Holly goes through pain barrier to raise funds for Disability Shetland

From left: Robbie Leask, Holly Jamieson, William
Leask, Julie Leask, Geordie Leask, Kathleen Jamieson and Joanne Stewart. The three boys are Julie’s sons.

Whalsay lass Holly Jamieson has never been a runner – but the 22-year-old is prepared to push herself through the pain barrier for the benefit of less fortunate members of her community.

The Anderson High School learning support worker will join her mum Kathleen and friends Joanne Stewart and Julie Leask in the Granite City to take part in the inaugural Simplyhealth Great Aberdeen Run on Sunday 27th August.

All four will be raising funds for Disability Shetland, a charity which is close to their hearts.

Ms Jamieson said: “I have a lot of time on my hands over the summer months when the school is off, so I help out as a support worker with the Disability Shetland holiday club. Joanne is involved there as well.

“Two of Julie’s sons have recently been diagnosed with autism and would be interested in attending the club in the future.

“And my mum has a friend whose daughter benefits from the services the charity offers, so we all have a strong interest in it.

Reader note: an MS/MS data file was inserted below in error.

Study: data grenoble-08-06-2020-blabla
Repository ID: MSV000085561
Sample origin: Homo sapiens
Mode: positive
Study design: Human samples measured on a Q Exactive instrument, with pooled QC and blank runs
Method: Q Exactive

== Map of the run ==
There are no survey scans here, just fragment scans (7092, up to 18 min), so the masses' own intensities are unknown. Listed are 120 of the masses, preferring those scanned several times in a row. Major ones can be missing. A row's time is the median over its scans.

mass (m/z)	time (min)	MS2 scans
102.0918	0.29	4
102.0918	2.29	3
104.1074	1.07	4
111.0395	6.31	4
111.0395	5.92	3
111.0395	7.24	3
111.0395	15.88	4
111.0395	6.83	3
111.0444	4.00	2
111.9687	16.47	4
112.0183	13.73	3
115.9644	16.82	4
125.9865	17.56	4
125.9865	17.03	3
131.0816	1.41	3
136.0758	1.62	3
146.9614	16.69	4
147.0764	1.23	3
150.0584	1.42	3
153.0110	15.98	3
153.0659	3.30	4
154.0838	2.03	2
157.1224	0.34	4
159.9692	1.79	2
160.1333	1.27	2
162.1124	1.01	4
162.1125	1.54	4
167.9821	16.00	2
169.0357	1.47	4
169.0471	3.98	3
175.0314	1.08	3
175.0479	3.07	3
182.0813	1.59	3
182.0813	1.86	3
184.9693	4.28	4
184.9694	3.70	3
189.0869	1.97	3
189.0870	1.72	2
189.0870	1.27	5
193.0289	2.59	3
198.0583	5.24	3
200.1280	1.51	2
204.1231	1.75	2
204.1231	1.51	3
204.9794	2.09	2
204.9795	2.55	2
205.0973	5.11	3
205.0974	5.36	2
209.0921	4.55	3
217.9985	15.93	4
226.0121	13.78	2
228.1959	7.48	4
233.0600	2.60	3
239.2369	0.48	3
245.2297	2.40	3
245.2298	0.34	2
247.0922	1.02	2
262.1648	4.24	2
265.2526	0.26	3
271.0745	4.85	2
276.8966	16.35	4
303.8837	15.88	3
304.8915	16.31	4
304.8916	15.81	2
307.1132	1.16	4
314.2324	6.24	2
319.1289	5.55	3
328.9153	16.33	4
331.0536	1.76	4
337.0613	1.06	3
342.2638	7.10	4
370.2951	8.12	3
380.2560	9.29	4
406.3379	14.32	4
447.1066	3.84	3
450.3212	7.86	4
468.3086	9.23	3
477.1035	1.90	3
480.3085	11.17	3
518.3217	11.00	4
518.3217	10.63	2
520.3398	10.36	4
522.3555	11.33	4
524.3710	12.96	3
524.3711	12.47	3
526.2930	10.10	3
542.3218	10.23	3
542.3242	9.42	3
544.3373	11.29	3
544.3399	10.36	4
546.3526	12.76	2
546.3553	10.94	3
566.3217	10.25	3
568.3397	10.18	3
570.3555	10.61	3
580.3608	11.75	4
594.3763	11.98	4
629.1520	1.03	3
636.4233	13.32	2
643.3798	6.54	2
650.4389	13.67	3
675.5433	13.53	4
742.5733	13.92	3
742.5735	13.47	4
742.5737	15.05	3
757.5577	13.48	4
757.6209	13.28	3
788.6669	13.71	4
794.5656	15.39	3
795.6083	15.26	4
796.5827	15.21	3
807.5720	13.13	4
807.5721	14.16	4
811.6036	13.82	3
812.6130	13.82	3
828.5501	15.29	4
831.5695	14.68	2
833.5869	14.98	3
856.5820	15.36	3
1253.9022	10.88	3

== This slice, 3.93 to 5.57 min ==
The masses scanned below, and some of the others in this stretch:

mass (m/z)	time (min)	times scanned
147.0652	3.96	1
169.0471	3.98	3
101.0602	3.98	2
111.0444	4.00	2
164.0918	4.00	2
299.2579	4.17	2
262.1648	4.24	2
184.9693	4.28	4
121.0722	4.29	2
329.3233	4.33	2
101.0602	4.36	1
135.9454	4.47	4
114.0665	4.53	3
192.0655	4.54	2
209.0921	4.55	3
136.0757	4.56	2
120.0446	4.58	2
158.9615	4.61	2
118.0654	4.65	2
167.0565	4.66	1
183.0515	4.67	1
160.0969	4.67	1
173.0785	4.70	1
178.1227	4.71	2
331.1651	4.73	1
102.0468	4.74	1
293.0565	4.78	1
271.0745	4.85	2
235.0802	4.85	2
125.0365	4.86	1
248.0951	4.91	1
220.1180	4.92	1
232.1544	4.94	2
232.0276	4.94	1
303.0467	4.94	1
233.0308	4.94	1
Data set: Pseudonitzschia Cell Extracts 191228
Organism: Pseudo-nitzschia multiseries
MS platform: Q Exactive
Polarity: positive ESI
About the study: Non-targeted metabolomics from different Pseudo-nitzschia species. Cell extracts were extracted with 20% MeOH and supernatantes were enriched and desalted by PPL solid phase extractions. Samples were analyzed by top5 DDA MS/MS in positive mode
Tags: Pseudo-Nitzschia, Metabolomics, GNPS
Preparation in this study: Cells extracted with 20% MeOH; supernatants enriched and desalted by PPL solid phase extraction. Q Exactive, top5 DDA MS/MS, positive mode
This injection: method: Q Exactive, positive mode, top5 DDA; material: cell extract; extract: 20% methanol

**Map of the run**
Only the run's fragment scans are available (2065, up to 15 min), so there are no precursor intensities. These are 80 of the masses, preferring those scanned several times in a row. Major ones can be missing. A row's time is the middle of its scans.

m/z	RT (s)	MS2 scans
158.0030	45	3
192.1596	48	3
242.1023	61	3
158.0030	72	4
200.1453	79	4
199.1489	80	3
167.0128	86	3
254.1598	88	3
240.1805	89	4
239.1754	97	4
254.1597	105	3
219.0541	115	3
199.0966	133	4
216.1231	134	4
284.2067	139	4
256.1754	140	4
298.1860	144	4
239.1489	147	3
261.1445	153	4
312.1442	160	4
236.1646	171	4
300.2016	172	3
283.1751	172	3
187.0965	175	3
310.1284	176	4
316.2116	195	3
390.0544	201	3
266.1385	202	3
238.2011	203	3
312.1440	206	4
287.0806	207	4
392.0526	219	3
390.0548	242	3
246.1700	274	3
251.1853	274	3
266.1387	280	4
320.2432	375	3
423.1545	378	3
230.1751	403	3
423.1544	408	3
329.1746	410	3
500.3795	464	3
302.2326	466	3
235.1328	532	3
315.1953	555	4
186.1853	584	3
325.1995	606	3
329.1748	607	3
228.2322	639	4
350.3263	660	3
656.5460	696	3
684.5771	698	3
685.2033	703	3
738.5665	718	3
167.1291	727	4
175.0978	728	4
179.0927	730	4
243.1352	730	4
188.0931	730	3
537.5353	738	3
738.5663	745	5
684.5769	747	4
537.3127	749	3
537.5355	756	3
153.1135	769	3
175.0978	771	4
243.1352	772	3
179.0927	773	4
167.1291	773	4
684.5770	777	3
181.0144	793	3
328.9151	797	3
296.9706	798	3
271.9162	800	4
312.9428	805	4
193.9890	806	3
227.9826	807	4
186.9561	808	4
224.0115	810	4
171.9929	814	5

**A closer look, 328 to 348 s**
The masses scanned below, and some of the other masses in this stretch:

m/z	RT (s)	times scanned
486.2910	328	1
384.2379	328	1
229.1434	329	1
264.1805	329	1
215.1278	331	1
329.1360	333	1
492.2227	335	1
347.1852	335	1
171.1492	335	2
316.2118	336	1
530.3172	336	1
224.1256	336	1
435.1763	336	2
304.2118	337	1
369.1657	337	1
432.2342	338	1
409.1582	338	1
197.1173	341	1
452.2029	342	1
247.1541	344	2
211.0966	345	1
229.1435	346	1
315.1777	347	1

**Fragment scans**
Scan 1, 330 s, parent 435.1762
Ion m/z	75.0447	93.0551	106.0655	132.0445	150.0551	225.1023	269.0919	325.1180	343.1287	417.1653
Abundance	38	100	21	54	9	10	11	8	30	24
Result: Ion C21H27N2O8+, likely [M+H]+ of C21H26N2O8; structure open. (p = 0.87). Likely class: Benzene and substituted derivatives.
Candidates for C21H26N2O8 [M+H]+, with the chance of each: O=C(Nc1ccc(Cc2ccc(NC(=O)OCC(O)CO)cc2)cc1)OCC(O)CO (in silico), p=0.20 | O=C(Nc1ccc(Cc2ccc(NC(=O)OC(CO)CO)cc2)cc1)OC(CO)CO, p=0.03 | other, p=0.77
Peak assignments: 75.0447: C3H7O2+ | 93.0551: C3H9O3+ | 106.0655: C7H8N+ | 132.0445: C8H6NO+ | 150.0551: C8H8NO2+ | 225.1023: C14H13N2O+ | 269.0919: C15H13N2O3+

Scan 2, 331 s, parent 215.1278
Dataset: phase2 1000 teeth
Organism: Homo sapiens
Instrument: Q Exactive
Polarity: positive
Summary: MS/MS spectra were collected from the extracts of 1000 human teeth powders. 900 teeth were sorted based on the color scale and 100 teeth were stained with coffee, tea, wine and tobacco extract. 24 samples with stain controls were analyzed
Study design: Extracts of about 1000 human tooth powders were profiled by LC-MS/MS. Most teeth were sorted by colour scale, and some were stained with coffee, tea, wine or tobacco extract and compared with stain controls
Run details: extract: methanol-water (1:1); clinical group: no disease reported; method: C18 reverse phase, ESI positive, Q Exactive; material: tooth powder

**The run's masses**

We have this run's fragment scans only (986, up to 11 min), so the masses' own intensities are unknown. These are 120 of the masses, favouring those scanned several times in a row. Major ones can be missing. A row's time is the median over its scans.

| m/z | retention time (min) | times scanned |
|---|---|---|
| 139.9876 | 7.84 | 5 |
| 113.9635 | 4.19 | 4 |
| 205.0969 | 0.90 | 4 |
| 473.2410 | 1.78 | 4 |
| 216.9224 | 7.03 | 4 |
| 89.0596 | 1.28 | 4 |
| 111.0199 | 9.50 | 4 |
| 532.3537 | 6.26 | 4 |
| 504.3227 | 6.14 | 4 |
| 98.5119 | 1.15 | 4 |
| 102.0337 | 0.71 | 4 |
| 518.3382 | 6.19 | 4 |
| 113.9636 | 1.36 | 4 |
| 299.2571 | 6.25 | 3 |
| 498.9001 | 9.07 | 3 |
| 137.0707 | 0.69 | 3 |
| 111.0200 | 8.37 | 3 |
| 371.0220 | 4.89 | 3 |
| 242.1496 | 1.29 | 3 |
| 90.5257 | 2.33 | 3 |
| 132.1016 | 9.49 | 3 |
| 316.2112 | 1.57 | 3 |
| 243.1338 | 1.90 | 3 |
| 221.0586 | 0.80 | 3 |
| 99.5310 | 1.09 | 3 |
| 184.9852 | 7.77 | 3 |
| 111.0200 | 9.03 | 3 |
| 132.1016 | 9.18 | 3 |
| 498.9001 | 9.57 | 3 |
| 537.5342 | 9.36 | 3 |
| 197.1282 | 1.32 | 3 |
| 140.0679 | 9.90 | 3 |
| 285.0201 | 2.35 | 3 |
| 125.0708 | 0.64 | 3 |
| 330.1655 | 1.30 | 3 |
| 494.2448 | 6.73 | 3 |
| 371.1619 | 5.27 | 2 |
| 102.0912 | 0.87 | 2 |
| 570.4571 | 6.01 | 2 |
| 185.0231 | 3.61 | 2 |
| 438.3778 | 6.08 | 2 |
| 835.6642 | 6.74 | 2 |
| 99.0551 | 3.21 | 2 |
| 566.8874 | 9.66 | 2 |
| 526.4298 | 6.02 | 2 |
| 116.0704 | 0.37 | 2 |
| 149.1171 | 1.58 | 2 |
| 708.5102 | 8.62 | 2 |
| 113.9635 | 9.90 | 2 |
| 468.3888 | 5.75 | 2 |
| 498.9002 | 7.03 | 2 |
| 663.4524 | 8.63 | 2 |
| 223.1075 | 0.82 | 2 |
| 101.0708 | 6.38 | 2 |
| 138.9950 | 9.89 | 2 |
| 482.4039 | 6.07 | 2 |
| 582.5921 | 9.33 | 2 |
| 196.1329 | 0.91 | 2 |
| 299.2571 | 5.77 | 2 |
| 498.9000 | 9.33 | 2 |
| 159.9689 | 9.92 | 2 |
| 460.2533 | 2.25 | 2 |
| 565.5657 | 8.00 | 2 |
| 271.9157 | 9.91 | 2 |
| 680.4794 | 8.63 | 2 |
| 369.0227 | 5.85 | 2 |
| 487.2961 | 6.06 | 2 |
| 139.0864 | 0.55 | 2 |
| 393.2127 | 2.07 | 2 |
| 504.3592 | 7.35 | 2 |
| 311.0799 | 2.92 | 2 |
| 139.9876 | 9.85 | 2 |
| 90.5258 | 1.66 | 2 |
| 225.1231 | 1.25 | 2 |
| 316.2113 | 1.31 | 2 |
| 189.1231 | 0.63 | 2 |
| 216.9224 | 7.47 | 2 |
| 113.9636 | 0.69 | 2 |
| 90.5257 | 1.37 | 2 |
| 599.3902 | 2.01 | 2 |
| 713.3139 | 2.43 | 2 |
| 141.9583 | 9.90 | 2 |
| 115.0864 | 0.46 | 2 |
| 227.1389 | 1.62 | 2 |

“Over the years, however, cutbacks have led to it struggling to keep going with all the things it does, so we decided to start some fundraising. Taking part in the

Simplyhealth Great Aberdeen Run is one of the challenges we have decided to do in a bid to raise £5,000.”

She admitted that, of the group, she is very much the novice when it comes to running.


I wouldn’t say that I’ve been totally bitten by the running bug just yet, but it’s definitely getting easier. I have to keep going as I can’t get beaten by my mum.


“My mum has taken part in a few 10km races in different parts of Scotland while Joanne and Julie have done a fair bit as well.

“But it will certainly be a challenge for me as I am not a runner. Julie initially suggested we should all do the half marathon, but I thought that was a bit much for my first event.

“So, me and my mum will do the 10km and the others will do the half marathon.”

Training is under way but Ms Jamieson admits there is still a “bit of work” to be done.

“I wouldn’t say that I’ve been totally bitten by the running bug just yet, but it’s definitely getting easier. I have to keep going as I can’t get beaten by my mum.”

Ms Jamieson trains on her own in Lerwick during the week but sometimes joins her mum for a run in Whalsay at weekends.

Although the island extends to only eight square miles in area, it enjoys a relatively buoyant running scene.

“The loop around the island is exactly 10km so that’s quite handy. There’s a few fun runs organised around it and quite a lot of people get together to run.

“I think there’s a couple of other women from Whalsay planning to take part in the Great Aberdeen Run.

“We chose to do it because it’s one of biggest events nearest to Shetland and I think it’s relatively flat in Aberdeen, which is good. It should be inspiring running with so many other people.”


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